by Chris Reed | November 19, 2018 8:54 am
California could be on the brink of one of its biggest corporate defections yet with the signs that McKesson Corp. – the pharmaceutical giant that is sixth on the Fortune 500 list – is preparing to move its headquarters from San Francisco to the Dallas area.
Apple is the only California company that’s bigger than McKesson, which has 75,000-plus employees and had $198 billion in annual revenue last fiscal year.
McKesson saw its profile increase greatly in 2017 after a joint investigation by the Washington Post and CBS “60 Minutes” alleged that the company had played a central role in the national opioid epidemic by failing to report “suspicious orders involving millions of highly addictive painkillers.” Yet it’s long been considered one of the 10 biggest companies “you’ve never heard of” by the InvestorPlace website and other business trackers.
Now, according to a connect-the-dots report by the San Francisco Business Times, its days in the Golden State may be numbered. McKesson officially denied it was looking to move. But the newspaper noted a number of seemingly linked developments:
Given how much cheaper it usually is for a company to own rather than lease a large headquarters, the sale looks in retrospect like a warning sign to city leaders that their richest company was preparing to move.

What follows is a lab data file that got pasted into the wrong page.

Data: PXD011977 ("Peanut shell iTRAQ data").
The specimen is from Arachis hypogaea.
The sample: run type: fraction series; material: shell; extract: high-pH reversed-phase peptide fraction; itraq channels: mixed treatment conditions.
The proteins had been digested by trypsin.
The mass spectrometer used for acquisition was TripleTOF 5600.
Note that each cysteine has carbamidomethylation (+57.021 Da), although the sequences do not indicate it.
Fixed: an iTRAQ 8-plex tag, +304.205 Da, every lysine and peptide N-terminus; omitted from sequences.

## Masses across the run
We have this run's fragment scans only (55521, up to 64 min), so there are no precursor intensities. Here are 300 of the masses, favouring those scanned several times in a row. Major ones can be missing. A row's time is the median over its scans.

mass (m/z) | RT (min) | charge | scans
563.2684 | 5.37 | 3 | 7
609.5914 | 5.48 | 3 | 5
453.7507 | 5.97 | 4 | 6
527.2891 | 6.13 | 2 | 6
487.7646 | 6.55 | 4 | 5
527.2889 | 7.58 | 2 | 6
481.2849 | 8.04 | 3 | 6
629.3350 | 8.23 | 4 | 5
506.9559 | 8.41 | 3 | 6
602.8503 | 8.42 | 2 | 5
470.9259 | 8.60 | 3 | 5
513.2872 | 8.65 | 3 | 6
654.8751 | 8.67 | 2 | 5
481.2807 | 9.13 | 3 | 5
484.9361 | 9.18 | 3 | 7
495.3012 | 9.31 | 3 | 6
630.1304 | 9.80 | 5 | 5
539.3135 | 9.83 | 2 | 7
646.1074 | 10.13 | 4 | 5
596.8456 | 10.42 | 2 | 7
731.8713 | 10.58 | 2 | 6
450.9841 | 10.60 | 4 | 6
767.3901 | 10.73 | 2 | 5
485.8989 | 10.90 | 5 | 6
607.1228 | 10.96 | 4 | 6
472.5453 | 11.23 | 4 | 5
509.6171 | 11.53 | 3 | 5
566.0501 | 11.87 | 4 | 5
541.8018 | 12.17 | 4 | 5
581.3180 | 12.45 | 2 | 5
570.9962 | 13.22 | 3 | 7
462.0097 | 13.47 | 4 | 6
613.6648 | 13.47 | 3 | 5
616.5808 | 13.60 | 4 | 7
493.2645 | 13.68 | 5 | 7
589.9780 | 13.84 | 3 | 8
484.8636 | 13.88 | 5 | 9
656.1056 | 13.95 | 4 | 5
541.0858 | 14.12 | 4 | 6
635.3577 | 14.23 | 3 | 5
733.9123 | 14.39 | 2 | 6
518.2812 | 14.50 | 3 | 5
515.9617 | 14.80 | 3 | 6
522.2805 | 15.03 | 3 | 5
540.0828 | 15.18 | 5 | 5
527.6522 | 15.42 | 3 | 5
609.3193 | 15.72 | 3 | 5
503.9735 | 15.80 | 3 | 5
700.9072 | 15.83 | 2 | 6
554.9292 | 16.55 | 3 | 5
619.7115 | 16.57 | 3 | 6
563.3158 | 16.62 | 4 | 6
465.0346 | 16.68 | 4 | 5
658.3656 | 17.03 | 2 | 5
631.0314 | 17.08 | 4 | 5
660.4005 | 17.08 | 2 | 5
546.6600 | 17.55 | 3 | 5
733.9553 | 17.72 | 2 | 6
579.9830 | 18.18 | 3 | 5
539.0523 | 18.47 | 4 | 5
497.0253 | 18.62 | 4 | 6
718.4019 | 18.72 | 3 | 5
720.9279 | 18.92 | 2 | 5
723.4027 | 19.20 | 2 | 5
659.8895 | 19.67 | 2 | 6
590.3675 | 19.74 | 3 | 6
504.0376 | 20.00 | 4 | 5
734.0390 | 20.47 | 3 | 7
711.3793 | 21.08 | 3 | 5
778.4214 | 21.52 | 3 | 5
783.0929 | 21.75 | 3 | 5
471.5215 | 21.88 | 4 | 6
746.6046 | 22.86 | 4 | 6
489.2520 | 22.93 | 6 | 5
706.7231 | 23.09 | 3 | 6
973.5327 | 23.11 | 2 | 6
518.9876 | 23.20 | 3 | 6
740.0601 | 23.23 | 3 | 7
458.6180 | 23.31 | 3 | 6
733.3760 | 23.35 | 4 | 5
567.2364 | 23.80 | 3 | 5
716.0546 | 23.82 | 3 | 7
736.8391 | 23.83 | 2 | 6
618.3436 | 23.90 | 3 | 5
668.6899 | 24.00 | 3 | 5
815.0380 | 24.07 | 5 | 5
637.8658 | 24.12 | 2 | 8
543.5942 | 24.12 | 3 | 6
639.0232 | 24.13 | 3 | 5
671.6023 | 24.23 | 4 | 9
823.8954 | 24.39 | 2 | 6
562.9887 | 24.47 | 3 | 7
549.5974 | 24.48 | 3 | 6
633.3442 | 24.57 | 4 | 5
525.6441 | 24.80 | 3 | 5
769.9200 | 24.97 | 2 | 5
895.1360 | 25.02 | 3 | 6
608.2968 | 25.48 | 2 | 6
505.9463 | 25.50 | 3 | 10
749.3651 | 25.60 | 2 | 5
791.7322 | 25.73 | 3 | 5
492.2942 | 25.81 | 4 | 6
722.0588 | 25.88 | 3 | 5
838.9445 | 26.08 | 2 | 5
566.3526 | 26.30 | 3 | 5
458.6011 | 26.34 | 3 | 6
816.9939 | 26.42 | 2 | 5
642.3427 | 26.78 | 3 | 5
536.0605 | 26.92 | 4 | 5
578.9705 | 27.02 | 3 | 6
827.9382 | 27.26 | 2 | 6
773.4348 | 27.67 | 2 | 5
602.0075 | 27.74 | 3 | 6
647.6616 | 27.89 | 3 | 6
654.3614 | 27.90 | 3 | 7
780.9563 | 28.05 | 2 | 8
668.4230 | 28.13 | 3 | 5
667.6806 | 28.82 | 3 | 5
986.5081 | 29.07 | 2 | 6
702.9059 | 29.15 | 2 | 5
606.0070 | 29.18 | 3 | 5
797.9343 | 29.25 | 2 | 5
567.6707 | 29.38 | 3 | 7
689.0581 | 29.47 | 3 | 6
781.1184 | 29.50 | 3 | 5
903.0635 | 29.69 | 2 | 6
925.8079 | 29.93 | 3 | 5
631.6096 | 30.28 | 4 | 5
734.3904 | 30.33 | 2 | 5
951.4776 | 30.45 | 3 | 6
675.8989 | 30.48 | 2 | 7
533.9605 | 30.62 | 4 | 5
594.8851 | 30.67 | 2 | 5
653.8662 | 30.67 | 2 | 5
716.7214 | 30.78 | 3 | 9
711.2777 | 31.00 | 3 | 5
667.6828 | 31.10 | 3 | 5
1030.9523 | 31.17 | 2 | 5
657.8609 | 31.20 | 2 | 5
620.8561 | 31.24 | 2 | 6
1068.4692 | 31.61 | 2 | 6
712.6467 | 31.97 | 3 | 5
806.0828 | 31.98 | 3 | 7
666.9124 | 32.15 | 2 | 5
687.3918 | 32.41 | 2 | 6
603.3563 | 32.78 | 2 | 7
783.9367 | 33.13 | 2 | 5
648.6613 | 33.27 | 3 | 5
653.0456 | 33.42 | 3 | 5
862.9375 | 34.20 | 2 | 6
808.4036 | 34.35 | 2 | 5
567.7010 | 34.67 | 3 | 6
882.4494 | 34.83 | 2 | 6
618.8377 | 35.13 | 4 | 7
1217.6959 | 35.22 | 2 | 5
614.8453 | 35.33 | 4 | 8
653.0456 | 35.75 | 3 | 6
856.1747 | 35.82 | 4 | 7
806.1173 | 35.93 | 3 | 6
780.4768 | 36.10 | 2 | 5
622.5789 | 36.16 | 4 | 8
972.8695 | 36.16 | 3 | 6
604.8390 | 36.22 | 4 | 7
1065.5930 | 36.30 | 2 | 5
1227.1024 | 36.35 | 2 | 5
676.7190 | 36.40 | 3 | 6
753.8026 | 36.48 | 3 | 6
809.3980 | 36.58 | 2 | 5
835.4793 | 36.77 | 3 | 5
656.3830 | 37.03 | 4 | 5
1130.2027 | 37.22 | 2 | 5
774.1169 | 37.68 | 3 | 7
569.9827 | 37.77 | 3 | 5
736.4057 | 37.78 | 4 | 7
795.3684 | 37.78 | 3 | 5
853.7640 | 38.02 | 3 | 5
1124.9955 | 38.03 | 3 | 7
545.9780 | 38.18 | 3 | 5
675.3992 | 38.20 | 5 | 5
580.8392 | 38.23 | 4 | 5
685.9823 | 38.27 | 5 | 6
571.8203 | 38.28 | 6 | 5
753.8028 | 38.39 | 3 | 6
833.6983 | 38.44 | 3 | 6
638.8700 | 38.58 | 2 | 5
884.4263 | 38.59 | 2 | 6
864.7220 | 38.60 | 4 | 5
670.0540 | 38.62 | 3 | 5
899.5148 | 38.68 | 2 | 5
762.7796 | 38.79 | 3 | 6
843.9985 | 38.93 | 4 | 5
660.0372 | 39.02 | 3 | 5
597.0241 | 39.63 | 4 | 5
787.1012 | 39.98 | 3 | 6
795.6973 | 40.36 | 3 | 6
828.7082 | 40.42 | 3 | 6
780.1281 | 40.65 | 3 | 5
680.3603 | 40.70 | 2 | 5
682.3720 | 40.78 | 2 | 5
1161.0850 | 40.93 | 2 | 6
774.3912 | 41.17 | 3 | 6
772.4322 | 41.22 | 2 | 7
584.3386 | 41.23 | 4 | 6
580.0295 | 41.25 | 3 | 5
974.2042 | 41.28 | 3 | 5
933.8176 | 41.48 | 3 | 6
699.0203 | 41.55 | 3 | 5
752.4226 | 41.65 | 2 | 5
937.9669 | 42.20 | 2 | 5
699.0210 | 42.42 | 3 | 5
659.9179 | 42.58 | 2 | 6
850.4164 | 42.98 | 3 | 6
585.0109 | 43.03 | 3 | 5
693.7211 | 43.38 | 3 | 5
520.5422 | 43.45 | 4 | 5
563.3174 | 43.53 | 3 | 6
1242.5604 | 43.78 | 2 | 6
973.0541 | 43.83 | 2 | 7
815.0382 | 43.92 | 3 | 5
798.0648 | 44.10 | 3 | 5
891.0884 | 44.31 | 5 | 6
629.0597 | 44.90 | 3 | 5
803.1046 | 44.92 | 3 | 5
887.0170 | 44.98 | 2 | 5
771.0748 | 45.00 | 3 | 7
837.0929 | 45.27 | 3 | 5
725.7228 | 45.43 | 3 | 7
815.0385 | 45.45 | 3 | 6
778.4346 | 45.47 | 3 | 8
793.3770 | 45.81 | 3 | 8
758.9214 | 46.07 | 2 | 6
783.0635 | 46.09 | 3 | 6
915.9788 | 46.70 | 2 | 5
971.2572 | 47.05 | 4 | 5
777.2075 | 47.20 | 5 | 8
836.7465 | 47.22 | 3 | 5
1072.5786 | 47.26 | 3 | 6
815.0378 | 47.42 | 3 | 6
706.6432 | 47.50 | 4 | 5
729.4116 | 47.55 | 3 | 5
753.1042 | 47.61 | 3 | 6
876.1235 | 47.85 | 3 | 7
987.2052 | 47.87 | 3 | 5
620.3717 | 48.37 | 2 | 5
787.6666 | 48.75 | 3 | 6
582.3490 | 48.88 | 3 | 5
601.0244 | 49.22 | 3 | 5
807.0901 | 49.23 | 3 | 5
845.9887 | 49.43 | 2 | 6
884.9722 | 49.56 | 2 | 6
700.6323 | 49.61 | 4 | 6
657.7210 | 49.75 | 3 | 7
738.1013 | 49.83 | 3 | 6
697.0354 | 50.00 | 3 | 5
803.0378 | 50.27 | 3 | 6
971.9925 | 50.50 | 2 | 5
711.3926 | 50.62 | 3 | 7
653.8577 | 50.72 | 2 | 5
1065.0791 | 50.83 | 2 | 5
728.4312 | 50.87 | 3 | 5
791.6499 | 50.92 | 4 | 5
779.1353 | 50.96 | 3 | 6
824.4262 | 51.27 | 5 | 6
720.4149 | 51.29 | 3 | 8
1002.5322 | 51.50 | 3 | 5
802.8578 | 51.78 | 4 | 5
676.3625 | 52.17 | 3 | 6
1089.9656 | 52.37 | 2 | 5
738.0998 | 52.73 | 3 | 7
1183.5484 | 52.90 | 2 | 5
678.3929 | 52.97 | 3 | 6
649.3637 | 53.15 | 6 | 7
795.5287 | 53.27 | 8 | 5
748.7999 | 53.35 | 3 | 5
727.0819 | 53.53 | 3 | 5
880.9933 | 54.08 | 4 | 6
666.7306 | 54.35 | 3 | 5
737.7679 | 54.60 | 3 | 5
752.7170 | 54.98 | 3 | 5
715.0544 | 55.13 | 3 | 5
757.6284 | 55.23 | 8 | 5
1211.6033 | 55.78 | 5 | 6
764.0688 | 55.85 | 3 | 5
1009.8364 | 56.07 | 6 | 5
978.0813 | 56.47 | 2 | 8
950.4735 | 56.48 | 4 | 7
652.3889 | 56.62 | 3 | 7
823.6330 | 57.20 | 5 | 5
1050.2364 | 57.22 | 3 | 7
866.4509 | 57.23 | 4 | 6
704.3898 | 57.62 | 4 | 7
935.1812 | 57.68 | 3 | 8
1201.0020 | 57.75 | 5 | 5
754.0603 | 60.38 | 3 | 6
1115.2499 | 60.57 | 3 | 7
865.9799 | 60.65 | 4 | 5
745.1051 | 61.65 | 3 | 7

Nonetheless, besides Mayor London Breed, the city’s political establishment offered relatively little pushback to a successful tax measure on San Francisco’s Nov. 6 ballot that will take its single biggest toll on McKesson – at least if the company stays in the city.
To fund increased programs for the homeless, Measure C imposes a gross receipts tax on San Francisco-based companies which have $50 million or more in annual revenue. With $198 billion in fiscal 2017, McKesson is by far the highest-grossing San Francisco-based firm. Measure C is expected to generate $300 million a year, boosting the $380 million that City Hall now spends on homelessness.
If McKesson does leave, it will join the more than 1,700 companies whose decisions to abandon the Golden State have been documented since 2008. The traditional corporate complaints about California having high taxes and heavy regulations have been expanded in recent years to include concerns about the high cost of housing making it difficult to attract and retain workers.
Among the most prominent departures: Toyota moved its U.S. headquarters from Torrance to the Dallas suburb of Plano; energy giant Occidental Petroleum moved its headquarters from Los Angeles to Houston; and the Nestle USA food conglomerate moved its headquarters from Glendale to Rosslyn, Virginia, in the Washington suburbs.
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